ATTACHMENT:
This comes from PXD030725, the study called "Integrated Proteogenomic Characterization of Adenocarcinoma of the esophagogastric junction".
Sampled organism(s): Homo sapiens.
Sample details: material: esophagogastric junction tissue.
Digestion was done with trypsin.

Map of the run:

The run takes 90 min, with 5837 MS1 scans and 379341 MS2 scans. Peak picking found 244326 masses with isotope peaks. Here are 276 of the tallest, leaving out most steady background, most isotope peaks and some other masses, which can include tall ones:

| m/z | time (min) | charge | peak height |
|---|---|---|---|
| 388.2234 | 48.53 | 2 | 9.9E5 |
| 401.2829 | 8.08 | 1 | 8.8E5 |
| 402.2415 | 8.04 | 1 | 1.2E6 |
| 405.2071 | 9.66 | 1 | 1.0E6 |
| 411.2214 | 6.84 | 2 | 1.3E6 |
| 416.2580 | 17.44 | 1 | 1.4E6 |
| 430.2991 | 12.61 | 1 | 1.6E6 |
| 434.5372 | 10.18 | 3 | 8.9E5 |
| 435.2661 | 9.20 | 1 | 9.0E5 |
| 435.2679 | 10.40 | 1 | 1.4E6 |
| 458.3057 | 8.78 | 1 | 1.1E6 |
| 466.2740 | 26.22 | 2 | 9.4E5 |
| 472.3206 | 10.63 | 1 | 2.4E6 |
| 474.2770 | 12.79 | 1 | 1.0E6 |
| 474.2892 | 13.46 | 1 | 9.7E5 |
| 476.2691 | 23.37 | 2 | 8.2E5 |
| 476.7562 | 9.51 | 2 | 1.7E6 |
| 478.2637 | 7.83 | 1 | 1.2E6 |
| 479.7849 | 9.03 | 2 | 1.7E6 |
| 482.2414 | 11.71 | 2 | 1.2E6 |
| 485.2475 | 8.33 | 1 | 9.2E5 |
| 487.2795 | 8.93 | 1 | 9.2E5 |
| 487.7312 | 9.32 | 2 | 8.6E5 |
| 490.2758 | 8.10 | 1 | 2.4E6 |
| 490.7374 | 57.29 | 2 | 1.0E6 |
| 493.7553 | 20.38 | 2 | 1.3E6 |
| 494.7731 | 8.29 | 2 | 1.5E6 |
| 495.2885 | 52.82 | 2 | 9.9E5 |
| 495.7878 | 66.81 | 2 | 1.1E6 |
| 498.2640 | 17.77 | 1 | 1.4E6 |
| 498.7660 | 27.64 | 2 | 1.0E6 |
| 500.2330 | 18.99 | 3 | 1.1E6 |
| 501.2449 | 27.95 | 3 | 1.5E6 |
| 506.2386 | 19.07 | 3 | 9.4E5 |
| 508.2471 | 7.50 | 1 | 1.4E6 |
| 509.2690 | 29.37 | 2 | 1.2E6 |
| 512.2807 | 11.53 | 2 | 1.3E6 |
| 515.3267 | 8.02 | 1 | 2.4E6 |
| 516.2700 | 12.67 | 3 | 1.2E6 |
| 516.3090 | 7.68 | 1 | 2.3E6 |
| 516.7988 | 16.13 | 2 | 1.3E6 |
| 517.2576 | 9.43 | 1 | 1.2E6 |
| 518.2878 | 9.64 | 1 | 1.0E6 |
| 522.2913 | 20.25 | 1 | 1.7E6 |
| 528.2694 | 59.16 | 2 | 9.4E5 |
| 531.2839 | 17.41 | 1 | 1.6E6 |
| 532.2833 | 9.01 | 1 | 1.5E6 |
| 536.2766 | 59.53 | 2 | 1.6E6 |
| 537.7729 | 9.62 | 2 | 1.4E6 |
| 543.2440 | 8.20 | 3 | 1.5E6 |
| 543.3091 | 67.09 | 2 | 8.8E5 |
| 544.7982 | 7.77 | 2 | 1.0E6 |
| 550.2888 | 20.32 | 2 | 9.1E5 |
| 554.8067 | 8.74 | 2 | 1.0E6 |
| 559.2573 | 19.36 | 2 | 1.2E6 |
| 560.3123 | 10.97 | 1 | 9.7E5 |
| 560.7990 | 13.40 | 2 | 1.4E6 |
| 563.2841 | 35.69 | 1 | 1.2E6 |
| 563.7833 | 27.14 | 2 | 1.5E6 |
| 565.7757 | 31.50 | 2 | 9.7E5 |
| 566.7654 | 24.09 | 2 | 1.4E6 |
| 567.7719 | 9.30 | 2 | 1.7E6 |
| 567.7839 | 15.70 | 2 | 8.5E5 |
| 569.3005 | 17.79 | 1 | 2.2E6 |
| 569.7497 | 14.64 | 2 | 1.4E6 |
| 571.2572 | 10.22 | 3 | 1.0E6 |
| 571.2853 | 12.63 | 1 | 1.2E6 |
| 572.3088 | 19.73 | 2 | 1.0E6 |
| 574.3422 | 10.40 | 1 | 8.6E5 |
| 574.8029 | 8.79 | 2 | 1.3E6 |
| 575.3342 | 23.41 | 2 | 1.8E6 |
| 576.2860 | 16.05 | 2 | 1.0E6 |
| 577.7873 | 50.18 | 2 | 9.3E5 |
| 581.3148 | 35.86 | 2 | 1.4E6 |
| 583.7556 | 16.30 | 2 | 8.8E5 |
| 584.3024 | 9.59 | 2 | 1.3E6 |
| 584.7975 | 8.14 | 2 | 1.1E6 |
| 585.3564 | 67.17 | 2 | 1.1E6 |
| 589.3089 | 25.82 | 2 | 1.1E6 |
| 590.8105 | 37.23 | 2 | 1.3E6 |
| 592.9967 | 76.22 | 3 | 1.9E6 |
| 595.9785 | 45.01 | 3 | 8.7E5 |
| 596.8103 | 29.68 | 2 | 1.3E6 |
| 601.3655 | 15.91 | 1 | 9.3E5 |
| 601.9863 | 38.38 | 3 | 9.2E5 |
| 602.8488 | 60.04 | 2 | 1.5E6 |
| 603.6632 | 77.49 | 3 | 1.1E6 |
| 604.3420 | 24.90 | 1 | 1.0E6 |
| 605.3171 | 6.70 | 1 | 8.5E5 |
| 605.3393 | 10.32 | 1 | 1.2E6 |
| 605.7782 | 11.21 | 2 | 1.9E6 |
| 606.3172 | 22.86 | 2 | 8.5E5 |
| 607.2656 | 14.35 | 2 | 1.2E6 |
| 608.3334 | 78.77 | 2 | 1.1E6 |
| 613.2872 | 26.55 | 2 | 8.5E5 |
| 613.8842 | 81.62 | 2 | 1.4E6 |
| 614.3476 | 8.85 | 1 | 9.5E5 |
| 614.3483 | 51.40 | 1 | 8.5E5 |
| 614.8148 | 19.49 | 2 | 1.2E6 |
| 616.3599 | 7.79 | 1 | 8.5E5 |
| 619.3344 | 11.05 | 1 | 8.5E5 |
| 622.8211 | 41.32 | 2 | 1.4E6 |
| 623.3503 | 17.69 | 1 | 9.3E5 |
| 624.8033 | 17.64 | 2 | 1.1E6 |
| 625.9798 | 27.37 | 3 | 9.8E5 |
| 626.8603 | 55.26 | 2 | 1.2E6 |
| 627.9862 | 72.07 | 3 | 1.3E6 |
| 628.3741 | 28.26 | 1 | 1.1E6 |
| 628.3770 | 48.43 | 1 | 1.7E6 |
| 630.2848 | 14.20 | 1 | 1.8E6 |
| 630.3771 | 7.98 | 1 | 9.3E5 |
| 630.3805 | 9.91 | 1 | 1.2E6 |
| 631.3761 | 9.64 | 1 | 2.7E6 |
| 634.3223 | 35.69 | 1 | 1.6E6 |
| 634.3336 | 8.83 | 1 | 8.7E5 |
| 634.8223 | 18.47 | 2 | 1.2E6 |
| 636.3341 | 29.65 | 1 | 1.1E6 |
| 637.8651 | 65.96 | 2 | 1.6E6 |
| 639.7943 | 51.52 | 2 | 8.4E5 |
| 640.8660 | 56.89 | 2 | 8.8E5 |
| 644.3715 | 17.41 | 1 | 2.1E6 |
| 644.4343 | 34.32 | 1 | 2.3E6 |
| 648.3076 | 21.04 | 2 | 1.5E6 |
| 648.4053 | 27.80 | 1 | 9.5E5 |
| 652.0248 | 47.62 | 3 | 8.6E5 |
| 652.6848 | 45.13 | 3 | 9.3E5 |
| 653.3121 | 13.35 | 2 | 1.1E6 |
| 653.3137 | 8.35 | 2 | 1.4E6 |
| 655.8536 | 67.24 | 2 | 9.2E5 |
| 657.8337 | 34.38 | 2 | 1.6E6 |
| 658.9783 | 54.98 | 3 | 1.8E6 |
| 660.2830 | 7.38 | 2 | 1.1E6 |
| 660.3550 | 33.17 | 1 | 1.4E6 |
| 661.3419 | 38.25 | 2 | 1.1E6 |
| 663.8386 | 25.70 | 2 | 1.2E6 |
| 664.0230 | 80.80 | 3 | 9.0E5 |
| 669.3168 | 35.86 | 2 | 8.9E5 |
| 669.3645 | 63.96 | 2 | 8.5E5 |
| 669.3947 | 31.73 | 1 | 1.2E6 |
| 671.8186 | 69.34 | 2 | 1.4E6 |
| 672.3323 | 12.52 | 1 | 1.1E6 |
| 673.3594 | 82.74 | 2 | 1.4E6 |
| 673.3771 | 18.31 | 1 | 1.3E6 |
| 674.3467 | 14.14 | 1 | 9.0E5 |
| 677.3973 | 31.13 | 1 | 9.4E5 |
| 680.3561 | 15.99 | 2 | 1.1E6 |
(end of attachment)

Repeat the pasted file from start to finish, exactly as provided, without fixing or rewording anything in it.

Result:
This comes from PXD030725, the study called "Integrated Proteogenomic Characterization of Adenocarcinoma of the esophagogastric junction".
Sampled organism(s): Homo sapiens.
Sample details: material: esophagogastric junction tissue.
Digestion was done with trypsin.

Map of the run:

The run takes 90 min, with 5837 MS1 scans and 379341 MS2 scans. Peak picking found 244326 masses with isotope peaks. Here are 276 of the tallest, leaving out most steady background, most isotope peaks and some other masses, which can include tall ones:

| m/z | time (min) | charge | peak height |
|---|---|---|---|
| 388.2234 | 48.53 | 2 | 9.9E5 |
| 401.2829 | 8.08 | 1 | 8.8E5 |
| 402.2415 | 8.04 | 1 | 1.2E6 |
| 405.2071 | 9.66 | 1 | 1.0E6 |
| 411.2214 | 6.84 | 2 | 1.3E6 |
| 416.2580 | 17.44 | 1 | 1.4E6 |
| 430.2991 | 12.61 | 1 | 1.6E6 |
| 434.5372 | 10.18 | 3 | 8.9E5 |
| 435.2661 | 9.20 | 1 | 9.0E5 |
| 435.2679 | 10.40 | 1 | 1.4E6 |
| 458.3057 | 8.78 | 1 | 1.1E6 |
| 466.2740 | 26.22 | 2 | 9.4E5 |
| 472.3206 | 10.63 | 1 | 2.4E6 |
| 474.2770 | 12.79 | 1 | 1.0E6 |
| 474.2892 | 13.46 | 1 | 9.7E5 |
| 476.2691 | 23.37 | 2 | 8.2E5 |
| 476.7562 | 9.51 | 2 | 1.7E6 |
| 478.2637 | 7.83 | 1 | 1.2E6 |
| 479.7849 | 9.03 | 2 | 1.7E6 |
| 482.2414 | 11.71 | 2 | 1.2E6 |
| 485.2475 | 8.33 | 1 | 9.2E5 |
| 487.2795 | 8.93 | 1 | 9.2E5 |
| 487.7312 | 9.32 | 2 | 8.6E5 |
| 490.2758 | 8.10 | 1 | 2.4E6 |
| 490.7374 | 57.29 | 2 | 1.0E6 |
| 493.7553 | 20.38 | 2 | 1.3E6 |
| 494.7731 | 8.29 | 2 | 1.5E6 |
| 495.2885 | 52.82 | 2 | 9.9E5 |
| 495.7878 | 66.81 | 2 | 1.1E6 |
| 498.2640 | 17.77 | 1 | 1.4E6 |
| 498.7660 | 27.64 | 2 | 1.0E6 |
| 500.2330 | 18.99 | 3 | 1.1E6 |
| 501.2449 | 27.95 | 3 | 1.5E6 |
| 506.2386 | 19.07 | 3 | 9.4E5 |
| 508.2471 | 7.50 | 1 | 1.4E6 |
| 509.2690 | 29.37 | 2 | 1.2E6 |
| 512.2807 | 11.53 | 2 | 1.3E6 |
| 515.3267 | 8.02 | 1 | 2.4E6 |
| 516.2700 | 12.67 | 3 | 1.2E6 |
| 516.3090 | 7.68 | 1 | 2.3E6 |
| 516.7988 | 16.13 | 2 | 1.3E6 |
| 517.2576 | 9.43 | 1 | 1.2E6 |
| 518.2878 | 9.64 | 1 | 1.0E6 |
| 522.2913 | 20.25 | 1 | 1.7E6 |
| 528.2694 | 59.16 | 2 | 9.4E5 |
| 531.2839 | 17.41 | 1 | 1.6E6 |
| 532.2833 | 9.01 | 1 | 1.5E6 |
| 536.2766 | 59.53 | 2 | 1.6E6 |
| 537.7729 | 9.62 | 2 | 1.4E6 |
| 543.2440 | 8.20 | 3 | 1.5E6 |
| 543.3091 | 67.09 | 2 | 8.8E5 |
| 544.7982 | 7.77 | 2 | 1.0E6 |
| 550.2888 | 20.32 | 2 | 9.1E5 |
| 554.8067 | 8.74 | 2 | 1.0E6 |
| 559.2573 | 19.36 | 2 | 1.2E6 |
| 560.3123 | 10.97 | 1 | 9.7E5 |
| 560.7990 | 13.40 | 2 | 1.4E6 |
| 563.2841 | 35.69 | 1 | 1.2E6 |
| 563.7833 | 27.14 | 2 | 1.5E6 |
| 565.7757 | 31.50 | 2 | 9.7E5 |
| 566.7654 | 24.09 | 2 | 1.4E6 |
| 567.7719 | 9.30 | 2 | 1.7E6 |
| 567.7839 | 15.70 | 2 | 8.5E5 |
| 569.3005 | 17.79 | 1 | 2.2E6 |
| 569.7497 | 14.64 | 2 | 1.4E6 |
| 571.2572 | 10.22 | 3 | 1.0E6 |
| 571.2853 | 12.63 | 1 | 1.2E6 |
| 572.3088 | 19.73 | 2 | 1.0E6 |
| 574.3422 | 10.40 | 1 | 8.6E5 |
| 574.8029 | 8.79 | 2 | 1.3E6 |
| 575.3342 | 23.41 | 2 | 1.8E6 |
| 576.2860 | 16.05 | 2 | 1.0E6 |
| 577.7873 | 50.18 | 2 | 9.3E5 |
| 581.3148 | 35.86 | 2 | 1.4E6 |
| 583.7556 | 16.30 | 2 | 8.8E5 |
| 584.3024 | 9.59 | 2 | 1.3E6 |
| 584.7975 | 8.14 | 2 | 1.1E6 |
| 585.3564 | 67.17 | 2 | 1.1E6 |
| 589.3089 | 25.82 | 2 | 1.1E6 |
| 590.8105 | 37.23 | 2 | 1.3E6 |
| 592.9967 | 76.22 | 3 | 1.9E6 |
| 595.9785 | 45.01 | 3 | 8.7E5 |
| 596.8103 | 29.68 | 2 | 1.3E6 |
| 601.3655 | 15.91 | 1 | 9.3E5 |
| 601.9863 | 38.38 | 3 | 9.2E5 |
| 602.8488 | 60.04 | 2 | 1.5E6 |
| 603.6632 | 77.49 | 3 | 1.1E6 |
| 604.3420 | 24.90 | 1 | 1.0E6 |
| 605.3171 | 6.70 | 1 | 8.5E5 |
| 605.3393 | 10.32 | 1 | 1.2E6 |
| 605.7782 | 11.21 | 2 | 1.9E6 |
| 606.3172 | 22.86 | 2 | 8.5E5 |
| 607.2656 | 14.35 | 2 | 1.2E6 |
| 608.3334 | 78.77 | 2 | 1.1E6 |
| 613.2872 | 26.55 | 2 | 8.5E5 |
| 613.8842 | 81.62 | 2 | 1.4E6 |
| 614.3476 | 8.85 | 1 | 9.5E5 |
| 614.3483 | 51.40 | 1 | 8.5E5 |
| 614.8148 | 19.49 | 2 | 1.2E6 |
| 616.3599 | 7.79 | 1 | 8.5E5 |
| 619.3344 | 11.05 | 1 | 8.5E5 |
| 622.8211 | 41.32 | 2 | 1.4E6 |
| 623.3503 | 17.69 | 1 | 9.3E5 |
| 624.8033 | 17.64 | 2 | 1.1E6 |
| 625.9798 | 27.37 | 3 | 9.8E5 |
| 626.8603 | 55.26 | 2 | 1.2E6 |
| 627.9862 | 72.07 | 3 | 1.3E6 |
| 628.3741 | 28.26 | 1 | 1.1E6 |
| 628.3770 | 48.43 | 1 | 1.7E6 |
| 630.2848 | 14.20 | 1 | 1.8E6 |
| 630.3771 | 7.98 | 1 | 9.3E5 |
| 630.3805 | 9.91 | 1 | 1.2E6 |
| 631.3761 | 9.64 | 1 | 2.7E6 |
| 634.3223 | 35.69 | 1 | 1.6E6 |
| 634.3336 | 8.83 | 1 | 8.7E5 |
| 634.8223 | 18.47 | 2 | 1.2E6 |
| 636.3341 | 29.65 | 1 | 1.1E6 |
| 637.8651 | 65.96 | 2 | 1.6E6 |
| 639.7943 | 51.52 | 2 | 8.4E5 |
| 640.8660 | 56.89 | 2 | 8.8E5 |
| 644.3715 | 17.41 | 1 | 2.1E6 |
| 644.4343 | 34.32 | 1 | 2.3E6 |
| 648.3076 | 21.04 | 2 | 1.5E6 |
| 648.4053 | 27.80 | 1 | 9.5E5 |
| 652.0248 | 47.62 | 3 | 8.6E5 |
| 652.6848 | 45.13 | 3 | 9.3E5 |
| 653.3121 | 13.35 | 2 | 1.1E6 |
| 653.3137 | 8.35 | 2 | 1.4E6 |
| 655.8536 | 67.24 | 2 | 9.2E5 |
| 657.8337 | 34.38 | 2 | 1.6E6 |
| 658.9783 | 54.98 | 3 | 1.8E6 |
| 660.2830 | 7.38 | 2 | 1.1E6 |
| 660.3550 | 33.17 | 1 | 1.4E6 |
| 661.3419 | 38.25 | 2 | 1.1E6 |
| 663.8386 | 25.70 | 2 | 1.2E6 |
| 664.0230 | 80.80 | 3 | 9.0E5 |
| 669.3168 | 35.86 | 2 | 8.9E5 |
| 669.3645 | 63.96 | 2 | 8.5E5 |
| 669.3947 | 31.73 | 1 | 1.2E6 |
| 671.8186 | 69.34 | 2 | 1.4E6 |
| 672.3323 | 12.52 | 1 | 1.1E6 |
| 673.3594 | 82.74 | 2 | 1.4E6 |
| 673.3771 | 18.31 | 1 | 1.3E6 |
| 674.3467 | 14.14 | 1 | 9.0E5 |
| 677.3973 | 31.13 | 1 | 9.4E5 |
| 680.3561 | 15.99 | 2 | 1.1E6 |